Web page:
Ridley Scott's "Gladiator" is an interesting and attractive action movie, but
not a very forceful one. It needs to spend more time with the gladiator
himself. This is a "hero out for revenge" picture that keeps cutting away to
its cardboard villain, just as we're starting to cheer on the protagonist.
It's like channel-hopping between "Spartacus" and "Caligula".
Russell Crowe stars as Maximus, a Roman army general under emperor Marcus
Aurelius (Richard Harris). Marcus is so impressed by Maximus's leadership
that he appoints him as his successor. His son Commodus (Joaquin Phoenix) is
not best pleased by this news, as he himself had expected to be next in line
for the throne. Commodus kills his father, seizes power, and orders the death
penalty for Maximus and his family.
Of course, Maximus escapes this fate, but his wife and child do not. Then
Maximus is kidnapped and sold into slavery. His master, Proximo (Oliver
Reed), forces him to become a gladiator, and when his military training leads
to great slaughtering talent, Proximo takes him to Rome, to perform at the
Coliseum. There the crowd falls in love with him, which forces Commodus into
an awkward position; yes, he's found Maximus, but he can't deal with him,
because if he kills him then he'll lose the support of his people.
The movie is basically taken up by Maximus and Commodus doing a lot of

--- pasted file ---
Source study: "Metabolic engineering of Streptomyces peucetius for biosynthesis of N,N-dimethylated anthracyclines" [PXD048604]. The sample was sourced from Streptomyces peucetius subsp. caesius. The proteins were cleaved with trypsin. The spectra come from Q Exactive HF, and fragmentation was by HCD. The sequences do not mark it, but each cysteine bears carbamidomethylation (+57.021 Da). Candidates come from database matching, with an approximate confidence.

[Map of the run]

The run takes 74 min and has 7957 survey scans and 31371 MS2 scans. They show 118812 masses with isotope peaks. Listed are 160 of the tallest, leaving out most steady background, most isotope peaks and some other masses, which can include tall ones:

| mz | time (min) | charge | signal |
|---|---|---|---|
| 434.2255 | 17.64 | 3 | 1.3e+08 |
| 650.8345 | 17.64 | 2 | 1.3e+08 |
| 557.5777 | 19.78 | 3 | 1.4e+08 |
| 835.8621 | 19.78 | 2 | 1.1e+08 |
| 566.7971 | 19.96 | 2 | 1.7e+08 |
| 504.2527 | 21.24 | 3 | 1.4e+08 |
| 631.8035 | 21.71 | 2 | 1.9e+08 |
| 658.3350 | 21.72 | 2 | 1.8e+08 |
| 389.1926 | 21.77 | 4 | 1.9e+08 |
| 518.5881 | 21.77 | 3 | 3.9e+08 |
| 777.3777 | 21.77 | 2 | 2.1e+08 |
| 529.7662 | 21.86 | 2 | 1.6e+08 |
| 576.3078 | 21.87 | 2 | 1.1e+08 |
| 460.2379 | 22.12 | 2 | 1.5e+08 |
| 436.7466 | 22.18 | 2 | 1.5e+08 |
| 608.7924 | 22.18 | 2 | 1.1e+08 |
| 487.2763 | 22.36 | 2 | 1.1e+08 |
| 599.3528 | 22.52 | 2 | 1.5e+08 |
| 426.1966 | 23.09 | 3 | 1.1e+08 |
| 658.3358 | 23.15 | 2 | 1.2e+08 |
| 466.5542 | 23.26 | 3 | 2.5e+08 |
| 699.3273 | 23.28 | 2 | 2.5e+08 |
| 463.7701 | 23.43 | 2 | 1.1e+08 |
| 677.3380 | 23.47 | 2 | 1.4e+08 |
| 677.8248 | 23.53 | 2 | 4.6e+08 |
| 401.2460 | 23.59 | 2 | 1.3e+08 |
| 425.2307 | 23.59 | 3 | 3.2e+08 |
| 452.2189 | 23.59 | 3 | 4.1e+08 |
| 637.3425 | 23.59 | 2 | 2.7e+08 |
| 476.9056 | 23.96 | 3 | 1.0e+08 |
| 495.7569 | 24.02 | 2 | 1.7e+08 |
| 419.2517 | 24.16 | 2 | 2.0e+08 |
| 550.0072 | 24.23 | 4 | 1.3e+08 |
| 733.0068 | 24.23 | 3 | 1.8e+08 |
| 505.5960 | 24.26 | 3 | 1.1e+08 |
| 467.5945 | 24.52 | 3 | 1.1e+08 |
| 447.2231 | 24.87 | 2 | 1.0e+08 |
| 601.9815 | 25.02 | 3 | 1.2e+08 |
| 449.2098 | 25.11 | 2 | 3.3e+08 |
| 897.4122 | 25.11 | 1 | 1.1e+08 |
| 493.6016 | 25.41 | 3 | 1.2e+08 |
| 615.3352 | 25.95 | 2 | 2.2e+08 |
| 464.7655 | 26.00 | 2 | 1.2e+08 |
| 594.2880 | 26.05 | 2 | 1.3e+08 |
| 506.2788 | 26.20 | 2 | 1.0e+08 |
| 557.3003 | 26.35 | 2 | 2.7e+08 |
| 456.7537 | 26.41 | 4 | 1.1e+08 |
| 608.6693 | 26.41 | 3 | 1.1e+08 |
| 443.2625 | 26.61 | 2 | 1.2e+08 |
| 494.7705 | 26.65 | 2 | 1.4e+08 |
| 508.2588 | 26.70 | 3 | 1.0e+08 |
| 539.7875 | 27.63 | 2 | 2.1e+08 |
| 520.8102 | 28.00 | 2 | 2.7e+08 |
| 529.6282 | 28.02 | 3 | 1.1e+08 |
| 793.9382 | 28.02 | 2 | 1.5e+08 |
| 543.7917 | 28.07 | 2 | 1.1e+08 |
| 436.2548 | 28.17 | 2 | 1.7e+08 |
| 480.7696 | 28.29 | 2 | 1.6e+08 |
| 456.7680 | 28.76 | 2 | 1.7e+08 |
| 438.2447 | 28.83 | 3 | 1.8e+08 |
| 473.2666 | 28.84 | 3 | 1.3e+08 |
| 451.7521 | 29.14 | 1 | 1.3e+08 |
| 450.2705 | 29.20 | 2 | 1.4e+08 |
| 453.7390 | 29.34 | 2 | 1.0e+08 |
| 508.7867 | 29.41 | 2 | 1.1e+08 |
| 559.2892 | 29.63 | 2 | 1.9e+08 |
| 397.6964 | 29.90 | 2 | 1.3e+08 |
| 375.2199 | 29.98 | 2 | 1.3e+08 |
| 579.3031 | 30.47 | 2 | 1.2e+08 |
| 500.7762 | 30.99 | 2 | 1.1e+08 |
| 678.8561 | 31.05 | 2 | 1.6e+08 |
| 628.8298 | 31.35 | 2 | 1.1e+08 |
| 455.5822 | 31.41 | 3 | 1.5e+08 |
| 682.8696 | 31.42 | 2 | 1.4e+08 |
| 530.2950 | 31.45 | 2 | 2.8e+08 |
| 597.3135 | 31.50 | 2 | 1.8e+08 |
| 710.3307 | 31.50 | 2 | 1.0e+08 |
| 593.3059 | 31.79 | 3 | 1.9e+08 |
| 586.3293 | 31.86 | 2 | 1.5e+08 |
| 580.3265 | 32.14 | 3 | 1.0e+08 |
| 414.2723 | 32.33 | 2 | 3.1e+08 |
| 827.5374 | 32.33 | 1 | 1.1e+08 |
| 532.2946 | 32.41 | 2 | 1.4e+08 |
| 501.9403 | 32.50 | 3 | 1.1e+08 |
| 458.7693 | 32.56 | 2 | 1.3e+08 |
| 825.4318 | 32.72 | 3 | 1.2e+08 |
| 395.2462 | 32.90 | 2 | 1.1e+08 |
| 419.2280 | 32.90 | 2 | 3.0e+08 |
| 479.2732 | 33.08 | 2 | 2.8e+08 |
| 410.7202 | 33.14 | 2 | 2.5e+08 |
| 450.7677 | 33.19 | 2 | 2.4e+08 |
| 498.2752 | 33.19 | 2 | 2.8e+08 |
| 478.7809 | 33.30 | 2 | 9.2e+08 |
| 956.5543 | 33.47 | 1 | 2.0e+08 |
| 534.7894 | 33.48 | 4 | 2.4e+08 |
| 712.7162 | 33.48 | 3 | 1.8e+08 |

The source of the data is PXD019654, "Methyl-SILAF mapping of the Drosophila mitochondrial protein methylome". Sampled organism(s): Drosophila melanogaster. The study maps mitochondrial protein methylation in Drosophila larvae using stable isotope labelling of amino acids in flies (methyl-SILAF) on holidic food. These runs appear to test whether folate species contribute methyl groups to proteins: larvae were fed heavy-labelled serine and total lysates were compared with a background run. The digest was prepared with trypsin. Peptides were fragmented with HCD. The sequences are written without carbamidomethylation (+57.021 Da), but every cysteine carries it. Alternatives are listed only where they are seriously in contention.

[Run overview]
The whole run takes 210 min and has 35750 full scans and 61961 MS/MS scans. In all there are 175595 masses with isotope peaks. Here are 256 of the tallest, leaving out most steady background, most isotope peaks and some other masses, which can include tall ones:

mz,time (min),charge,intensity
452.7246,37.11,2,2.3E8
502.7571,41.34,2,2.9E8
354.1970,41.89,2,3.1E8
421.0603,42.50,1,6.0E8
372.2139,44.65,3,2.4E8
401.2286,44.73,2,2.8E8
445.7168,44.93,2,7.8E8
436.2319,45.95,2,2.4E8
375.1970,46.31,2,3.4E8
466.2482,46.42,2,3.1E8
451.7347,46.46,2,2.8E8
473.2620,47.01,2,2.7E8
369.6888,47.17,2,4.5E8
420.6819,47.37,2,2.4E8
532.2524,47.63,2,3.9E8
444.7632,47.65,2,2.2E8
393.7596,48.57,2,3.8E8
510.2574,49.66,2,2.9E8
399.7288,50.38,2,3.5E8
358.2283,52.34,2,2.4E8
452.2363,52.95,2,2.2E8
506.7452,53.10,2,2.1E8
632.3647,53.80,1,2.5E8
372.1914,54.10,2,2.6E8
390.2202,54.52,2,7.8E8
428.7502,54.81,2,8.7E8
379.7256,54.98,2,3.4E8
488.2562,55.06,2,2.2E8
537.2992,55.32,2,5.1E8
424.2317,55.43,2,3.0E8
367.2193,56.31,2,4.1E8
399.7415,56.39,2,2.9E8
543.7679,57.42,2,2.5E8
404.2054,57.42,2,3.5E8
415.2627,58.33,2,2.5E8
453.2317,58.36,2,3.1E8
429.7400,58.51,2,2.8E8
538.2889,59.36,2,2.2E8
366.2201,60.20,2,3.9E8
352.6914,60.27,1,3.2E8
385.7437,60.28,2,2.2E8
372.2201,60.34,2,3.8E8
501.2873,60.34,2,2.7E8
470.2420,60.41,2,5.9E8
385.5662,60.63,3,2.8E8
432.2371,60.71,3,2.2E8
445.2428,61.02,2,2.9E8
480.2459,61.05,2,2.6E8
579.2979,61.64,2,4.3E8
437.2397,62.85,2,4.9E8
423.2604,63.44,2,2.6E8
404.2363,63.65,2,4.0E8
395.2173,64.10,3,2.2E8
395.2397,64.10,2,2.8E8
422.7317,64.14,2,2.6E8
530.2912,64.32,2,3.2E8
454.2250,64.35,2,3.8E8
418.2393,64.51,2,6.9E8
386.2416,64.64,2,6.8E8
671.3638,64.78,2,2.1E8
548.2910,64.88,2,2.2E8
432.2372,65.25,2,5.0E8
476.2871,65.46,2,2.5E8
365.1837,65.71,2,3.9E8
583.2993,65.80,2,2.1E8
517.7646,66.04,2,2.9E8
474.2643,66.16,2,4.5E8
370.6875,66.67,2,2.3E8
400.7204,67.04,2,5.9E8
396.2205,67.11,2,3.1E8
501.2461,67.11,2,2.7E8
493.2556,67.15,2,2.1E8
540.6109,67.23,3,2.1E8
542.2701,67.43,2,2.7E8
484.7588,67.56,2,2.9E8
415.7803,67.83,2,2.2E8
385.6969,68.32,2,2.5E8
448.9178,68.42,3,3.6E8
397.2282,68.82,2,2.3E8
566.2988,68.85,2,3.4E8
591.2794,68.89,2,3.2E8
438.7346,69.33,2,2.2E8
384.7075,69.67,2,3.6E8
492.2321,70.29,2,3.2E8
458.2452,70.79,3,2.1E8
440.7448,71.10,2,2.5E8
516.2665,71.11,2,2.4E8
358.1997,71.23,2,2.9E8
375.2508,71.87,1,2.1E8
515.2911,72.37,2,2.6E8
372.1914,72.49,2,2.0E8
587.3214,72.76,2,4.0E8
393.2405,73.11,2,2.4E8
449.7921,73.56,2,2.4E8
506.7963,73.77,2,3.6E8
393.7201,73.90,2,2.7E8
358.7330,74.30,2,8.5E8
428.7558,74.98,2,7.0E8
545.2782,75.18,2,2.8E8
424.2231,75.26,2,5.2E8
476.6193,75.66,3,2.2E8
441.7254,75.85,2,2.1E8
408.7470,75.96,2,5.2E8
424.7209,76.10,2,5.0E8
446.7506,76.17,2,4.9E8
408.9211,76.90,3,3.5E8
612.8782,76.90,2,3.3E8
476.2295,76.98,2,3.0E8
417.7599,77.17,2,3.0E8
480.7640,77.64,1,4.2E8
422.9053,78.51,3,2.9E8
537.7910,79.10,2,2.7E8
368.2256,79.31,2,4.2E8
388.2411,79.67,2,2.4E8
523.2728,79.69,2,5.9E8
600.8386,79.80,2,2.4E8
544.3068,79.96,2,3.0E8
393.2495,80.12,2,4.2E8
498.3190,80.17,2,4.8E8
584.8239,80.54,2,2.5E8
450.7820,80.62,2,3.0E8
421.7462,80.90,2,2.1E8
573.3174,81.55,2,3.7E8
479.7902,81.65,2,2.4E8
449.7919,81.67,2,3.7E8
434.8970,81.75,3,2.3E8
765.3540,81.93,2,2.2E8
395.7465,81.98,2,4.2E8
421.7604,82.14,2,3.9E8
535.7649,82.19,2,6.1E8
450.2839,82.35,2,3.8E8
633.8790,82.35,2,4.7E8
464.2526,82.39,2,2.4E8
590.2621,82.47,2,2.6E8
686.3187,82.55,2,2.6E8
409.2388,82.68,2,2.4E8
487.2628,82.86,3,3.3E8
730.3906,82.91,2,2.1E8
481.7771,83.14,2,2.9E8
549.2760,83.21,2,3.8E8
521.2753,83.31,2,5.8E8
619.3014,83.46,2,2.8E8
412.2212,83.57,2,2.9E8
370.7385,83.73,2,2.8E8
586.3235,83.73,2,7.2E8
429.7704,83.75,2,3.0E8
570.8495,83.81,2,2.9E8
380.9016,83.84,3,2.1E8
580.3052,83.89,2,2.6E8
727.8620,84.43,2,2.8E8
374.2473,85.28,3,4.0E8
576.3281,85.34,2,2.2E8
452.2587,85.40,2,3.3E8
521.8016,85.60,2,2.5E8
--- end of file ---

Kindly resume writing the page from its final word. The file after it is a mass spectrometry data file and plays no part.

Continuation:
plotting against each other, punctuated by lofty speeches and gruesome
fights. That is as it should be. The problem is that we don't spend enough
time with Maximus -- the film is divided pretty much equally between him and
the enemy, when it needs to be much more single-minded. Look at "Ben-Hur" or
"Braveheart" -- these films are driven completely by their heroes'
determination, and that's why we get emotionally involved. Crowe gives a
great performance as Maximus -- he has a penetrating stare, commanding voice,
muscular body and towering demeanour. He's a powerful, passionate Hollywood
lead, and we want to invest our care in him. We just don't get the chance.
Because "Gladiator" never gets us wrapped up in Maximus's struggle, the
action sequences are not as tense or affecting as they should be. We can't
simply enjoy the excitement of the violence, either, because it's not
stimulating, it's sick. Roman bloodlust is one of the most shameful things in
history, and Scott, the director, presents it realistically, throwing us into
the middle of gladiator fights by way of giddy close-ups and shutter speeds,
while the chants of the despicable onlookers thunder at our ears in stereo
What we have here, ultimately, is one amazing piece of acting and several
flourishes of wonderful technique, spoiled by unwanted distractions. The
overall bold, colourful nature of the filmmaking might have been enough to
recommend the picture if its better parts hadn't led us to expect something
superior. Strange: "Gladiator" would have been a more enjoyable movie if it
had been made with less skill.
Copyright © 2000 UK Critic